Pages: 657 - 667
      Abstract: BACKGROUNDAlthough pulse wave velocity (PWV) is recognized to be a risk predictor for various cardiovascular diseases, the association of brachial–ankle PWV (baPWV) with cardiovascular outcomes in heart failure (HF) with reduced ejection fraction (HFrEF) patients remains uncertain.METHODSWe measured ankle-brachial pressure index (ABI) and baPWV values at stable condition after optimal therapy for HF in 201 consecutive HFrEF patients admitted to Kumamoto University Hospital from 2007 to 2015 who were enrolled and followed until the occurrence of cardiovascular events. We defined peripheral artery disease (PAD) as ABI value ≤ 0.9.RESULTSKaplan–Meier analysis revealed that HFrEF patients with peripheral artery disease PAD had a significant higher risk of total cardiovascular and HF-related events than those without PAD (P = 0.03 and P = 0.01, respectively). Next, we divided HFrEF patients without PAD into 3 groups according to baPWV values. In the Kaplan–Meier analysis, total cardiovascular and HF-related events in the highest baPWV group (1,800 cm/second ≤ baPWV) had a significantly higher frequency than those in the mid-level baPWV group (1,400 cm/second ≤ baPWV < 1,800 cm/second) (P = 0.007 and P = 0.004, respectively). The hazard ratio between HFrEF patients in the mid-level baPWV group and those with other baPWV groups was compared after adjustment for other cofounders. The probabilities of HF-related events were significantly higher in the lowest and highest baPWV group.CONCLUSIONIdentifying complications of PAD and measuring baPWV values in HFrEF patients were useful for predicting their prognosis.Trial Registration: UMIN000034358.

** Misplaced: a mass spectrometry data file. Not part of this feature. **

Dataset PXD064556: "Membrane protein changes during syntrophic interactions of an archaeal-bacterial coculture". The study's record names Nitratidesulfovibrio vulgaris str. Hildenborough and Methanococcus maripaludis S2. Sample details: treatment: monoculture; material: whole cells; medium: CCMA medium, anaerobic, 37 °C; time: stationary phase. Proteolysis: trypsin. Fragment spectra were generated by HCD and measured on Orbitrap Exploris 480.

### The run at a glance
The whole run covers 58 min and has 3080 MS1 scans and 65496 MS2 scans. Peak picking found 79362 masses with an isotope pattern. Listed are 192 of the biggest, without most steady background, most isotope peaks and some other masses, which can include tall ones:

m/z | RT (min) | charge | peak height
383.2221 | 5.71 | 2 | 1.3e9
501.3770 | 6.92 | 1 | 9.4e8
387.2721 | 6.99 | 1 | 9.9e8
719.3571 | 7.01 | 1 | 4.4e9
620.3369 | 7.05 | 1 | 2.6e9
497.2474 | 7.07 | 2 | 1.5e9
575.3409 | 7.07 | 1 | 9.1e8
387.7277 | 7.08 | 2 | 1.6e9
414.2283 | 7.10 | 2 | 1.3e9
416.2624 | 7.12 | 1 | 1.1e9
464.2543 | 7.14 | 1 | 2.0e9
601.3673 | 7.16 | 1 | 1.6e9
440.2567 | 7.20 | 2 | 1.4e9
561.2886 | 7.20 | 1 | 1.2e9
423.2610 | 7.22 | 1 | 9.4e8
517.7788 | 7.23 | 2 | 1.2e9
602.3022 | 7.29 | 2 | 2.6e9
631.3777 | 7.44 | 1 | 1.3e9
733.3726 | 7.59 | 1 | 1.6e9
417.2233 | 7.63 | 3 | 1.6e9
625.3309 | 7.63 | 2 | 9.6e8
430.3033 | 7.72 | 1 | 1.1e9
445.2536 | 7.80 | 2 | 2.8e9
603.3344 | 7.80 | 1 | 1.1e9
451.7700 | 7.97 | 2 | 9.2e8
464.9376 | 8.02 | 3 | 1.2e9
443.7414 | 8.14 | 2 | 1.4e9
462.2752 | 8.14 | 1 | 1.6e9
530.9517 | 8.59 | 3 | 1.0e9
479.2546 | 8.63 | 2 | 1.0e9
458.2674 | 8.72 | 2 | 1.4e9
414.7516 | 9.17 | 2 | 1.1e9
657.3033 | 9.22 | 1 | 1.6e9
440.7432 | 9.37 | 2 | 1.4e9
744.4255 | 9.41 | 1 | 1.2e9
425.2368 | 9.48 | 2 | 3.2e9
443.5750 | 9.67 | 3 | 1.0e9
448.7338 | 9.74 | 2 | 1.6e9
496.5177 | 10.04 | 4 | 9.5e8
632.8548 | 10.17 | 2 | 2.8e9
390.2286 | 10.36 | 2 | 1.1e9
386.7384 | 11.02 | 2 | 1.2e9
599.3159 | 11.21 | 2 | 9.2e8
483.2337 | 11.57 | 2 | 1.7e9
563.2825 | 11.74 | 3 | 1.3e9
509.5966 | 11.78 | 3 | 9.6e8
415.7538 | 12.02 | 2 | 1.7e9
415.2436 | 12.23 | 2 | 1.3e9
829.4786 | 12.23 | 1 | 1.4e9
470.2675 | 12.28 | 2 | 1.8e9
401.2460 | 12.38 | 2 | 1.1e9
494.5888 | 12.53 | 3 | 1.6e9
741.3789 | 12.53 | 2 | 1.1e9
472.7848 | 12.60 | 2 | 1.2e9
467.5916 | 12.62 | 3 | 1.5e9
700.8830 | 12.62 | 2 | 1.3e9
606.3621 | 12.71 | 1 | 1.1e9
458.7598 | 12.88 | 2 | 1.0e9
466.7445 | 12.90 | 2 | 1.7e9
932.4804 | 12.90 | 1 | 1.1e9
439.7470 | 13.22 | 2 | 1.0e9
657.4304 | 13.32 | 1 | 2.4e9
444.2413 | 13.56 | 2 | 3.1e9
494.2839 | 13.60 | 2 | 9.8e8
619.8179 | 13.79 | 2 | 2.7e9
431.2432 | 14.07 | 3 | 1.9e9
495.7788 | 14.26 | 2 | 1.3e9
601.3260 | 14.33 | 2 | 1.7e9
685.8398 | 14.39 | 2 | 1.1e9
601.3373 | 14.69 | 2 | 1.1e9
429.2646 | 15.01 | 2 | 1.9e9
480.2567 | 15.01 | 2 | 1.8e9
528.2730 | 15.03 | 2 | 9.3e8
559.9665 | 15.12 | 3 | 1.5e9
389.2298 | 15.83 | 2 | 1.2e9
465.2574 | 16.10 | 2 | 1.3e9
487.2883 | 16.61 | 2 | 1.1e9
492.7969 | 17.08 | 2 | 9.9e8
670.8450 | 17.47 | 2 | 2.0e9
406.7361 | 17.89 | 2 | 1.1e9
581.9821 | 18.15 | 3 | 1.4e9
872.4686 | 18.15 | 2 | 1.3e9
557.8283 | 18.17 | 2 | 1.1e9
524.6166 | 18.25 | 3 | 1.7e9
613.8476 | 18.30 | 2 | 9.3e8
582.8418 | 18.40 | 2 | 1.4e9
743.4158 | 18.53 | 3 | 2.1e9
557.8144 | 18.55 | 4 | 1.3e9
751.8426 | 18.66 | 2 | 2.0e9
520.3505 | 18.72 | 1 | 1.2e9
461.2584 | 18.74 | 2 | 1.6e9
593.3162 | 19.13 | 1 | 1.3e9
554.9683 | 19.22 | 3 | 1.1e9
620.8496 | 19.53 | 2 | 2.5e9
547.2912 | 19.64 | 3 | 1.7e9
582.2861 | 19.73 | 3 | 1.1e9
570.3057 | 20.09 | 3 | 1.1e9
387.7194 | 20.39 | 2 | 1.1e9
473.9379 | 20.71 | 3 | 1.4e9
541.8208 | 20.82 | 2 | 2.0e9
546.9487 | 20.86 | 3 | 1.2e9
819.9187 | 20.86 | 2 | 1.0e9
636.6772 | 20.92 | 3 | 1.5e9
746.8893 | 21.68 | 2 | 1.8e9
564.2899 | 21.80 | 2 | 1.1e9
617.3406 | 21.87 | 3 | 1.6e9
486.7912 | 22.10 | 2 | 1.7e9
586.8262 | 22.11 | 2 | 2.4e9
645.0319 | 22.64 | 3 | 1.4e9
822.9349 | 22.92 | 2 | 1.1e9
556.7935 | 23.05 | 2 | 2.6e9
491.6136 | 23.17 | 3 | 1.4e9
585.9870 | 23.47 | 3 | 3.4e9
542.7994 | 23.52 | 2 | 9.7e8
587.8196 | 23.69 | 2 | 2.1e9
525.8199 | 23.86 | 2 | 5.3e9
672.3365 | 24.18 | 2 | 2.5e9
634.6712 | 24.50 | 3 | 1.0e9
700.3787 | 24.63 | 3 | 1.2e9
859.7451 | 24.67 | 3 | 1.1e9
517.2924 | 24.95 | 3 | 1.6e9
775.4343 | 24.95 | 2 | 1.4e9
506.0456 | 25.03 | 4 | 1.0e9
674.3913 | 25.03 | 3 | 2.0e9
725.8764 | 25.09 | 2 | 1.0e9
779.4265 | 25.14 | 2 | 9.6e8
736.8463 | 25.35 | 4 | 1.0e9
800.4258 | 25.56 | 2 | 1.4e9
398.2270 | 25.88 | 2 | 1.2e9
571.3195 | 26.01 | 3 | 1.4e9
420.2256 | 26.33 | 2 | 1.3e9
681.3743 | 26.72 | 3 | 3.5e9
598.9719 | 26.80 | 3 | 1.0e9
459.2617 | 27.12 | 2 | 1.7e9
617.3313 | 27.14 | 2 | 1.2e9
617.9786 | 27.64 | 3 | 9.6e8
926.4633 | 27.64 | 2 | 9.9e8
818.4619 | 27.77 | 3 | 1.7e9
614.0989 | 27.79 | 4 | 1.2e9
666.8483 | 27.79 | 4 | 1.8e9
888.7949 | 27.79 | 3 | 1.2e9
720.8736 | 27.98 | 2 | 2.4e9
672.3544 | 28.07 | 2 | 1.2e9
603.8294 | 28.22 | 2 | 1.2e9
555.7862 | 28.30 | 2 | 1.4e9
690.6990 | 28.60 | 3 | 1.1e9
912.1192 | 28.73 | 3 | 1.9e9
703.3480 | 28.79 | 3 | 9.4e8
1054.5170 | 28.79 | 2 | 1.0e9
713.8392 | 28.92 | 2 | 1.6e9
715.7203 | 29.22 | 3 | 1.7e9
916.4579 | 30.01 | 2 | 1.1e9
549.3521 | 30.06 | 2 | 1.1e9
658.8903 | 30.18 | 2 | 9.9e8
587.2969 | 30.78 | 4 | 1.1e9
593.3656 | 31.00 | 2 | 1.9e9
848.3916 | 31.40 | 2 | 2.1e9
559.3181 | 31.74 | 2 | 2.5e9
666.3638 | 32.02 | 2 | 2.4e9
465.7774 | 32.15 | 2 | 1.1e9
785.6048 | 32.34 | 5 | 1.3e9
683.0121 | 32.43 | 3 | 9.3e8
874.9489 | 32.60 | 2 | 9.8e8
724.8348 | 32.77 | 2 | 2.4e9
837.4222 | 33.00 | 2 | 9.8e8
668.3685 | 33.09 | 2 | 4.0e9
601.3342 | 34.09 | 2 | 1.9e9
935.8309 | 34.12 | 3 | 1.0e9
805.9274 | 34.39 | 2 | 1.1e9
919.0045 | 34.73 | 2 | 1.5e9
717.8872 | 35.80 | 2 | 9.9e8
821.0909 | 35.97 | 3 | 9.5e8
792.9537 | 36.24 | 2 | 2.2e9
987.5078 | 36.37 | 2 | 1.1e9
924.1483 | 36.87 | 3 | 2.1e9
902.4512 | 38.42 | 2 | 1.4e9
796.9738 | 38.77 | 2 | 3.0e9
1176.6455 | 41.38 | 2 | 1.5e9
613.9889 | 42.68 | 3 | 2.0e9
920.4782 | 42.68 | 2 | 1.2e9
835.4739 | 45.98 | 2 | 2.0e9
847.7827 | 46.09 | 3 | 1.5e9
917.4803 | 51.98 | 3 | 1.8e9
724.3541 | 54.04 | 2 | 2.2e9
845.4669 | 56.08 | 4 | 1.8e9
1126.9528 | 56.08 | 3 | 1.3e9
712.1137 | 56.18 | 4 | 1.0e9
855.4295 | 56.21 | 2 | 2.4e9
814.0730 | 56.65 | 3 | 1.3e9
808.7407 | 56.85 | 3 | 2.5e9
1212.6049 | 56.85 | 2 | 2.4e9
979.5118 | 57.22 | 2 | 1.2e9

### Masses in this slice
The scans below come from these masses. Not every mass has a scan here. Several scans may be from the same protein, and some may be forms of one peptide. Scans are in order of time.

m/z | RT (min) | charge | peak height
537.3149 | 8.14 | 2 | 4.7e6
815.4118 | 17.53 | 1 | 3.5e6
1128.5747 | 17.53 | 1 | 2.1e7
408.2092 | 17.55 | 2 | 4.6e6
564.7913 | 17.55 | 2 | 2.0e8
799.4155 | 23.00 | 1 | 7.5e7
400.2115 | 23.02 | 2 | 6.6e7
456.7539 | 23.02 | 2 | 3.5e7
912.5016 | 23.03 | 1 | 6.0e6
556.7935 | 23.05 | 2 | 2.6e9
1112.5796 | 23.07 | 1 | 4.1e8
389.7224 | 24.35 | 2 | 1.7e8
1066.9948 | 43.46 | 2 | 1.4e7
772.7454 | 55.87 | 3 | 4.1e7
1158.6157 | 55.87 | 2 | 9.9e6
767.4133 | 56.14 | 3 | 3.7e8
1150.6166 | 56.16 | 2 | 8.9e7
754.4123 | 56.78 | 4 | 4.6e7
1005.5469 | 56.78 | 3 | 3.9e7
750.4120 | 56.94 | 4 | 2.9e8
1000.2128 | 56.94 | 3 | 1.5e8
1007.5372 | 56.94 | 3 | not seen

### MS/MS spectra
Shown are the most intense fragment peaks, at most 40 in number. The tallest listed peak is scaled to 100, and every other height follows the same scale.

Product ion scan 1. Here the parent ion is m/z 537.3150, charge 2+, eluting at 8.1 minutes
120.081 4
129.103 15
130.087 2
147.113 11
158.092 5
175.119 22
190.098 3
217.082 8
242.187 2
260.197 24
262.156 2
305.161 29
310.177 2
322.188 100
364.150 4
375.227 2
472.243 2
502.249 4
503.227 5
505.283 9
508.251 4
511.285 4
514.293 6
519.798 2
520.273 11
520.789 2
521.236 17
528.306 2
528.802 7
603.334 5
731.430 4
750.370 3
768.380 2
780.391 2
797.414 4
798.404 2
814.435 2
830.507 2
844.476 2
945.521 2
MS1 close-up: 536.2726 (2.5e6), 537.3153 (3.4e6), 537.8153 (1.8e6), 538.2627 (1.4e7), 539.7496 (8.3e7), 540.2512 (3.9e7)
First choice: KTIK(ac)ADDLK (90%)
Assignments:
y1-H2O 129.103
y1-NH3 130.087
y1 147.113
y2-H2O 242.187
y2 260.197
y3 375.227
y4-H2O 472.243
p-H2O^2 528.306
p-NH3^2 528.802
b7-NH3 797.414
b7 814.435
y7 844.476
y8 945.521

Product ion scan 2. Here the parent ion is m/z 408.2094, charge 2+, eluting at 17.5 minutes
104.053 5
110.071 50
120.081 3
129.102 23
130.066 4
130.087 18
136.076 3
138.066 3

PubDate: Sat, 06 Apr 2019 00:00:00 GMT
      DOI: 10.1093/ajh/hpz048
      Issue No: Vol. 32, No. 7 (2019)
  • Plasma Renin Activity Is a Predictive Biomarker of Blood Pressure Response
           in European but not in African Americans With Uncomplicated Hypertension
    • Authors: Mehanna M; Wang Z, Gong Y, et al.
      Pages: 668 - 675
      Abstract: BACKGROUNDInterindividual variability in blood pressure (BP) response to antihypertensives has been reported. Although plasma renin activity (PRA) is a potential biomarker for personalizing antihypertensive therapy in European American (EA) and African American (AA) hypertensives, clinical utility of PRA-guided prescribing is incompletely understood.METHODSUsing systematic-phased approach, PRA’s clinical utility was assessed. After categorizing by baseline PRA, clinic systolic BP (SBP) responses to metoprolol and chlorthalidone were compared in 134 EAs and 102 AAs enrolled in the Pharmacogenomics Evaluation of Antihypertensive Responses-2 (PEAR-2) trial. Receiver operating characteristic (ROC) analysis was conducted in EAs. Data from PEAR-2 AAs were used to estimate an optimal PRA cut point using multivariable linear regression models. The derived cut point in AAs was tested in a meta-analysis of 2 independent AA cohorts, and its sensitivity and specificity were assessed.RESULTSEAs with PRA < 0.65 ng/ml/hour had a greater decrease in SBP to chlorthalidone than metoprolol (by –15.9 mm Hg, adjusted P < 0.0001), whereas those with PRA ≥ 0.65 ng/ml/hour had a greater decrease in SBP to metoprolol than chlorthalidone (by 3.3 mm Hg, adjusted P = 0.04). Area under ROC curve (0.69, P = 0.0001) showed that PRA can predict SBP response among EAs. However, we observed no association between PRA and SBP response in PEAR-2 AAs. Among independent AA cohorts, those with PRA ≥ 1.3 ng/ml/hour (PEAR-2-derived cut point) responded better to atenolol/candesartan than hydrochlorothiazide (meta-analysis P = 0.01). However, sensitivity of the derived cut point was 10%.CONCLUSIONSPRA at the previously established 0.60–0.65 ng/ml/hour cut point is an effective predictive biomarker of BP response in EAs. However, we were unable to identify PRA cut point that could be used to guide antihypertensive selection in AAs.TRIAL REGISTRATIONNCT01203852, NCT00246519, NCT00005520.
      PubDate: Sat, 09 Feb 2019 00:00:00 GMT
      DOI: 10.1093/ajh/hpz022
      Issue No: Vol. 32, No. 7 (2019)
  • Aging Vs. Hypertension: An Autopsy Study of Sclerotic Renal